Washington, D.C., July 1, 2008 – The Securities and Exchange Commission has charged Microtune, Inc. and two former senior officers for perpetrating a fraudulent and deceptive stock option backdating scheme that awarded themselves and other employees millions of dollars in undisclosed compensation. The backdating scheme caused the Plano, Texas-based technology company to file false and misleading financial statements.
The SEC’s complaint, filed June 30 in the federal district court for the Northern District of Texas, alleges that former Microtune Chairman and CEO Douglas J. Bartek, with assistance from former Chief Financial Officer and General Counsel Nancy Richardson, routinely misrepresented the date on which he granted stock options to senior executives and other employees. To conceal the alleged scheme, Bartek directed others to backdate employment records, including offer letters, to establish falsified start dates and grant dates that preceded the actual dates when the new hires began working for Microtune.
Microtune has agreed to settle the SEC’s charges. The SEC’s case against Bartek and Richardson continues, with the Commission seeking financial penalties and other relief under the “clawback” provision (Section 304) of the Sarbanes-Oxley Act to deprive corporate executives of money that they wrongfully earned while their companies were misleading investors.
“This action reaffirms our commitment to pursue those who perpetrate financial fraud and the corporate gatekeepers who allow it to happen on their watch,” said Rose Romero, Director of the SEC’s Fort Worth Regional Office. “The alleged array of fraudulent conduct by Microtune’s former officers, including the backdating of nearly every new-hire stock option grant, and backdating of large block grants, deprived the market of accurate information regarding executive compensation and the company’s accounting for stock options.”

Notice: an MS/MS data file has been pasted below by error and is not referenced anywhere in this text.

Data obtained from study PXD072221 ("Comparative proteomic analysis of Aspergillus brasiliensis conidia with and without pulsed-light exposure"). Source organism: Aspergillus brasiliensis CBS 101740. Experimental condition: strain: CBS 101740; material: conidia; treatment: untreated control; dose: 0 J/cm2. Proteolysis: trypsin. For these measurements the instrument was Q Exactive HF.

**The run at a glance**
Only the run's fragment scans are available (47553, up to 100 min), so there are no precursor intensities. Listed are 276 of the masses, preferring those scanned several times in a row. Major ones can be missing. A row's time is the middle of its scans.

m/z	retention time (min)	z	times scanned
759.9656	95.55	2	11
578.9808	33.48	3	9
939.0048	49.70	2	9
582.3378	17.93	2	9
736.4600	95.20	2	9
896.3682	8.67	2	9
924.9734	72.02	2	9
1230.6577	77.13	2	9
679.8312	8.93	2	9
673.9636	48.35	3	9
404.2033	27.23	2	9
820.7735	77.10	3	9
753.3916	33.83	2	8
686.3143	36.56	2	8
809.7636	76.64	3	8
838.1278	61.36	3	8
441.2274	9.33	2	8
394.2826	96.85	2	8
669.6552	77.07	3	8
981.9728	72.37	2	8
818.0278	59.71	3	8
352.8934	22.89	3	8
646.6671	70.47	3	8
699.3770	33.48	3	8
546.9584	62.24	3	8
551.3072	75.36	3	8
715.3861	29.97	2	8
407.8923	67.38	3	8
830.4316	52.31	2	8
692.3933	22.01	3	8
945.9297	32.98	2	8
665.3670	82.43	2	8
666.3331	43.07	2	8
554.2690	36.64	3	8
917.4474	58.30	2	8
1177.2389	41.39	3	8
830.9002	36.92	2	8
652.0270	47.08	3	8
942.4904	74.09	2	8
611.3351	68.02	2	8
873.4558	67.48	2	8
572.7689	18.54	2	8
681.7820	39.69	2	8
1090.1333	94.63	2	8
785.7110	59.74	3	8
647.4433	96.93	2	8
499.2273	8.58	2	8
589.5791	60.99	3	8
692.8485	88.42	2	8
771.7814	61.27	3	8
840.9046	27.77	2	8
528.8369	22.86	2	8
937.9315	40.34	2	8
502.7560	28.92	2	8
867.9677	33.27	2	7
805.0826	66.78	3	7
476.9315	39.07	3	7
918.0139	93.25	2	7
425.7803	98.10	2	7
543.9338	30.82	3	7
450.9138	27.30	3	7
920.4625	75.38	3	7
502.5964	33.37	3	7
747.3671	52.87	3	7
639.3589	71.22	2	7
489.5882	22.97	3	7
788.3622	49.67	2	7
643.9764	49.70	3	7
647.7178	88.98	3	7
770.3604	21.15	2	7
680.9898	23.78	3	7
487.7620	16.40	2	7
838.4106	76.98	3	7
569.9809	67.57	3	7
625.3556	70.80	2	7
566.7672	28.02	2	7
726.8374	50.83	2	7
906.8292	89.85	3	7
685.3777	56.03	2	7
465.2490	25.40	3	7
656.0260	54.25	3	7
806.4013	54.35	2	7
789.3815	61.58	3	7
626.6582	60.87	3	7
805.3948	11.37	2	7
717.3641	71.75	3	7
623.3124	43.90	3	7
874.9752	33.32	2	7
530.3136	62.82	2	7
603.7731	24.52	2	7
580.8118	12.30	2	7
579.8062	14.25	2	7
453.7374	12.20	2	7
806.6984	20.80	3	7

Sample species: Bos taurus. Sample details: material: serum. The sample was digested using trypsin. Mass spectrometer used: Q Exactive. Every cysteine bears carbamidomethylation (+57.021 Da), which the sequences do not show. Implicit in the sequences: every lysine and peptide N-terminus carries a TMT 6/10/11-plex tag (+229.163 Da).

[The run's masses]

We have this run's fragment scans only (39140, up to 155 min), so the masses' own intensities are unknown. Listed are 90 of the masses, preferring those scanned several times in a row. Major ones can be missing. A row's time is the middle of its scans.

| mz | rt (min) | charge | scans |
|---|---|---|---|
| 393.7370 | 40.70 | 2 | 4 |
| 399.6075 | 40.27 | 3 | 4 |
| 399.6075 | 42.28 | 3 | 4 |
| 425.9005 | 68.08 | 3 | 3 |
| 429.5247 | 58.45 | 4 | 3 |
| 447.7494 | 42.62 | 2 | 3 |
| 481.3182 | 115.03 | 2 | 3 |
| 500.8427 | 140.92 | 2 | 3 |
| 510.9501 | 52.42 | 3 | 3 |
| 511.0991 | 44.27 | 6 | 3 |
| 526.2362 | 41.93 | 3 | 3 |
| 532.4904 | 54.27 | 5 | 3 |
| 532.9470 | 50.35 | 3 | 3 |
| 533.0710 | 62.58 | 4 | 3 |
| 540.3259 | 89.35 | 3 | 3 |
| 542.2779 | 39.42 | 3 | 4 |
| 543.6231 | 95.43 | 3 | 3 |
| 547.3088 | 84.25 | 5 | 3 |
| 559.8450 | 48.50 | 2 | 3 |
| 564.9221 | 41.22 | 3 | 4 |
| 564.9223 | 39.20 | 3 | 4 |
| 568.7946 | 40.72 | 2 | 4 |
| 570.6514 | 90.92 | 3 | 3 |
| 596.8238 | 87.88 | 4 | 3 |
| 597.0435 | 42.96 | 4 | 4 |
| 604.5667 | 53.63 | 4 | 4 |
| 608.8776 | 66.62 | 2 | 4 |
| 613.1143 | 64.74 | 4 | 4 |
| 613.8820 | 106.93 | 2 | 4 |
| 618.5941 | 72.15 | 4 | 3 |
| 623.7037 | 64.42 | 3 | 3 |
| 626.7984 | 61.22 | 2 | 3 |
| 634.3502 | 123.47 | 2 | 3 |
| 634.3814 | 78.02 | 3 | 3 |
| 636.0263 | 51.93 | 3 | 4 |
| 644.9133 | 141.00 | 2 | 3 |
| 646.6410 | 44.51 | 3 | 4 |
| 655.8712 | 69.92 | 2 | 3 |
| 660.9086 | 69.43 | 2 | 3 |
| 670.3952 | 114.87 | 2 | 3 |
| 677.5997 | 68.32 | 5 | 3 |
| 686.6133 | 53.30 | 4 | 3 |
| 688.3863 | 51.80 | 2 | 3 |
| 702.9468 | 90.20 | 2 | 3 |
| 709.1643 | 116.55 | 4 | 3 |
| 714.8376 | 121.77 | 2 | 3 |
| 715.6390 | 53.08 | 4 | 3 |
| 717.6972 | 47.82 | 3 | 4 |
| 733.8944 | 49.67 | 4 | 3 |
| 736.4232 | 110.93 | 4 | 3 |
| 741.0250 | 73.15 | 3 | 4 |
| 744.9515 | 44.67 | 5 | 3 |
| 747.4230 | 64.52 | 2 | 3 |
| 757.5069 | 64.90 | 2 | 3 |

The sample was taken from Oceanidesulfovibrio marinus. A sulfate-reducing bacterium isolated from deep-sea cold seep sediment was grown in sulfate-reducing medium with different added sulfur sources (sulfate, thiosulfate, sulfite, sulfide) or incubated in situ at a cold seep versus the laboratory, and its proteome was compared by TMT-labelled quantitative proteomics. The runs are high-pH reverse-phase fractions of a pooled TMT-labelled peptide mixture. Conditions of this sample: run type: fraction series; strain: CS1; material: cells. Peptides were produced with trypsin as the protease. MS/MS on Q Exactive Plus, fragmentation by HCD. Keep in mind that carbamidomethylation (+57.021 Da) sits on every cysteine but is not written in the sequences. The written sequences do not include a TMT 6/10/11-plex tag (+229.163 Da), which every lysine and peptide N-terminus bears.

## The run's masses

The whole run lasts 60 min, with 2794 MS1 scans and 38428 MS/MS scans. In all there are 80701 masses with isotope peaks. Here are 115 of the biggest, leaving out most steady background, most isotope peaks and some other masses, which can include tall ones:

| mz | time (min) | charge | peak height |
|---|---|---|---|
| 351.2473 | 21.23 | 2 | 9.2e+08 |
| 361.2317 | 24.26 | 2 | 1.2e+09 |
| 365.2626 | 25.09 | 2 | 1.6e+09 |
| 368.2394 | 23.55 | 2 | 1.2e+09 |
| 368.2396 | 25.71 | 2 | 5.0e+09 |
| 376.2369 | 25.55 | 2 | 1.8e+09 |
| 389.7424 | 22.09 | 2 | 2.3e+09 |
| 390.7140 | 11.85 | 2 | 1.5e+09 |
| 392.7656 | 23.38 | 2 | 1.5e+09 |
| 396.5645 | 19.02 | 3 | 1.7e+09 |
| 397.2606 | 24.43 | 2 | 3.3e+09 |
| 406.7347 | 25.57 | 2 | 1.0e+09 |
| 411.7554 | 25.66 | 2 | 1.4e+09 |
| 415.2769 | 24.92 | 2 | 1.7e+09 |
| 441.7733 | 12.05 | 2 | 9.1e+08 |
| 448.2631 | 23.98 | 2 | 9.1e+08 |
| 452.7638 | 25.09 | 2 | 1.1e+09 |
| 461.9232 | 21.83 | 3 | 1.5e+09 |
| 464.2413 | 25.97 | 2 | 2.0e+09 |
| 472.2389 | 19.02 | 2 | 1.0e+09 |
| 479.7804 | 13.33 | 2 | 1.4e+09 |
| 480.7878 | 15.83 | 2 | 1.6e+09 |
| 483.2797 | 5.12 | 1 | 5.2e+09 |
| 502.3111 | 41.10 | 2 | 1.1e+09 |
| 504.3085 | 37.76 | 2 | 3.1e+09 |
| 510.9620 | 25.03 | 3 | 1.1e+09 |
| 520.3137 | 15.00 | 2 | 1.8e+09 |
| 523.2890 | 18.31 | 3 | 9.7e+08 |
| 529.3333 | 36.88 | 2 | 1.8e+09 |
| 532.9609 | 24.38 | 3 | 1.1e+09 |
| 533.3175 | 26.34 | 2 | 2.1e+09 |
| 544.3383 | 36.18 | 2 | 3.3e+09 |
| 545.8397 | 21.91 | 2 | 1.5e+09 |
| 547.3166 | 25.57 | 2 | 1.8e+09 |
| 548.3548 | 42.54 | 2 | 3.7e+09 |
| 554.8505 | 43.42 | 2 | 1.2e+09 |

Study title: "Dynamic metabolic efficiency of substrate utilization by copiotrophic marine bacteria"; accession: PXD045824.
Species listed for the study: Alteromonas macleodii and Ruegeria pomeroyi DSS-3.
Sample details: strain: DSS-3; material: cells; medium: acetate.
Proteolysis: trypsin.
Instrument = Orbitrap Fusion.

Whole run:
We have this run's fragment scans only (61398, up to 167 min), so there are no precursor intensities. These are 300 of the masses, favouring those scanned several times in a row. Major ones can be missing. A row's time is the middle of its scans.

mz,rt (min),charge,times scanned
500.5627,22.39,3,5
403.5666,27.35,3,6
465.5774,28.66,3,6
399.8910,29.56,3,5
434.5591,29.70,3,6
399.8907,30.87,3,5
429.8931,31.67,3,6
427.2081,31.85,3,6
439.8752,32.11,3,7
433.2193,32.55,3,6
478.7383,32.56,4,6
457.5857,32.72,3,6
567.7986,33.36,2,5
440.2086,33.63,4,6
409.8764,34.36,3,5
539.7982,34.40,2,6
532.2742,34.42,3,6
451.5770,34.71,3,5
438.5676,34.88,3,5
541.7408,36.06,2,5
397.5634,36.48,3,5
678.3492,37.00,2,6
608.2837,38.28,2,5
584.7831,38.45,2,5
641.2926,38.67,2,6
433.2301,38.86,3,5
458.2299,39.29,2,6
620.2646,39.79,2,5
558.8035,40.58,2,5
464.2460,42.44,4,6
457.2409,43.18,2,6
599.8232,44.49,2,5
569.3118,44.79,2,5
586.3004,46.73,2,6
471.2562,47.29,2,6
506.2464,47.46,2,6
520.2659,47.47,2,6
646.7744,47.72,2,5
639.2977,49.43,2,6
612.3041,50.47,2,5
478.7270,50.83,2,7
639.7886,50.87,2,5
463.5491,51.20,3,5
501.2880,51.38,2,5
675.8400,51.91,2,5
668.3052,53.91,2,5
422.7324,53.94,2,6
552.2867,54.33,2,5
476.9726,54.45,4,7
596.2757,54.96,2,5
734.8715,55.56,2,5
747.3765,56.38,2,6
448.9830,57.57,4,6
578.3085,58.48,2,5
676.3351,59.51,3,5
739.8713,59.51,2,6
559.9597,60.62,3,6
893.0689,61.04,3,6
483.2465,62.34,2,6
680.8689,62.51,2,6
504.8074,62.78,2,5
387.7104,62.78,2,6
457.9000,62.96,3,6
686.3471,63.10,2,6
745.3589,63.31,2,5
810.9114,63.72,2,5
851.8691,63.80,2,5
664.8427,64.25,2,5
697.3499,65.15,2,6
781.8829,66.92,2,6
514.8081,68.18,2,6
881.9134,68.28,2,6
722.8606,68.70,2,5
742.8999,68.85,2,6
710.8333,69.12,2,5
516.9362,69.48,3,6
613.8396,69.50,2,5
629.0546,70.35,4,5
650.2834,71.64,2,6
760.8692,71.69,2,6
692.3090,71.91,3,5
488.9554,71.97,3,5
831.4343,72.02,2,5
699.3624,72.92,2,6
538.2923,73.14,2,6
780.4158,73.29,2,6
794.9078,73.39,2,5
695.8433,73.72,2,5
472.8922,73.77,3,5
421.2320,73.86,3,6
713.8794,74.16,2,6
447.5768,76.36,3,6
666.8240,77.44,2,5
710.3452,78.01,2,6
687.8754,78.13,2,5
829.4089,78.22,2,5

According to the SEC’s complaint, the undisclosed backdating scheme ensured that the options falsely appeared to have been granted on dates in the past corresponding to low stock prices, thus resulting in potentially lucrative “in-the-money” options granted at below fair market value. The SEC alleges that rather than report compensation expense to shareholders, as required at the time by U.S. Generally Accepted Accounting Principles, Bartek and Richardson falsified or directed others to falsify stock option records to make it appear that the backdated options were granted as of the backdated date, and therefore “at-the-money.”
The SEC’s complaint further alleges that Bartek and Richardson caused Microtune to grant backdated options, cancelling those options after the company’s stock price dropped precipitously, and subsequently re-granting the same options at a substantially lower exercise price. According to the SEC’s complaint, the re-grants were not, as required, accounted for using variable accounting, in part because Richardson and Bartek allegedly concealed the nature of the re-grants from Microtune’s outside auditors and others.
Microtune, without admitting or denying the allegations in the SEC’s complaint, has agreed to settle the matter by consenting to a permanent injunction against violations of the antifraud, financial reporting, books and records, internal controls and proxy provisions of the federal securities laws. The SEC’s settlement with Microtune was based in part on Microtune’s swift and extraordinary cooperation in the SEC’s investigation.
The SEC’s complaint alleges that Bartek and Richardson violated or aided and abetted violations of the antifraud, financial reporting, books and records, internal controls, lying to auditors, and proxy provisions of the federal securities laws. The complaint also alleges that Bartek and Richardson violated Exchange Act Rule 13a-14 by signing certifications required by Section 302 of the Sarbanes-Oxley Act of 2002 that were false and misleading. The Commission seeks against Bartek and Richardson injunctive relief, disgorgement of wrongful profits, civil monetary penalties, officer and director bars, and reimbursement of profits from stock sales pursuant to Section 304 of the Sarbanes-Oxley Act.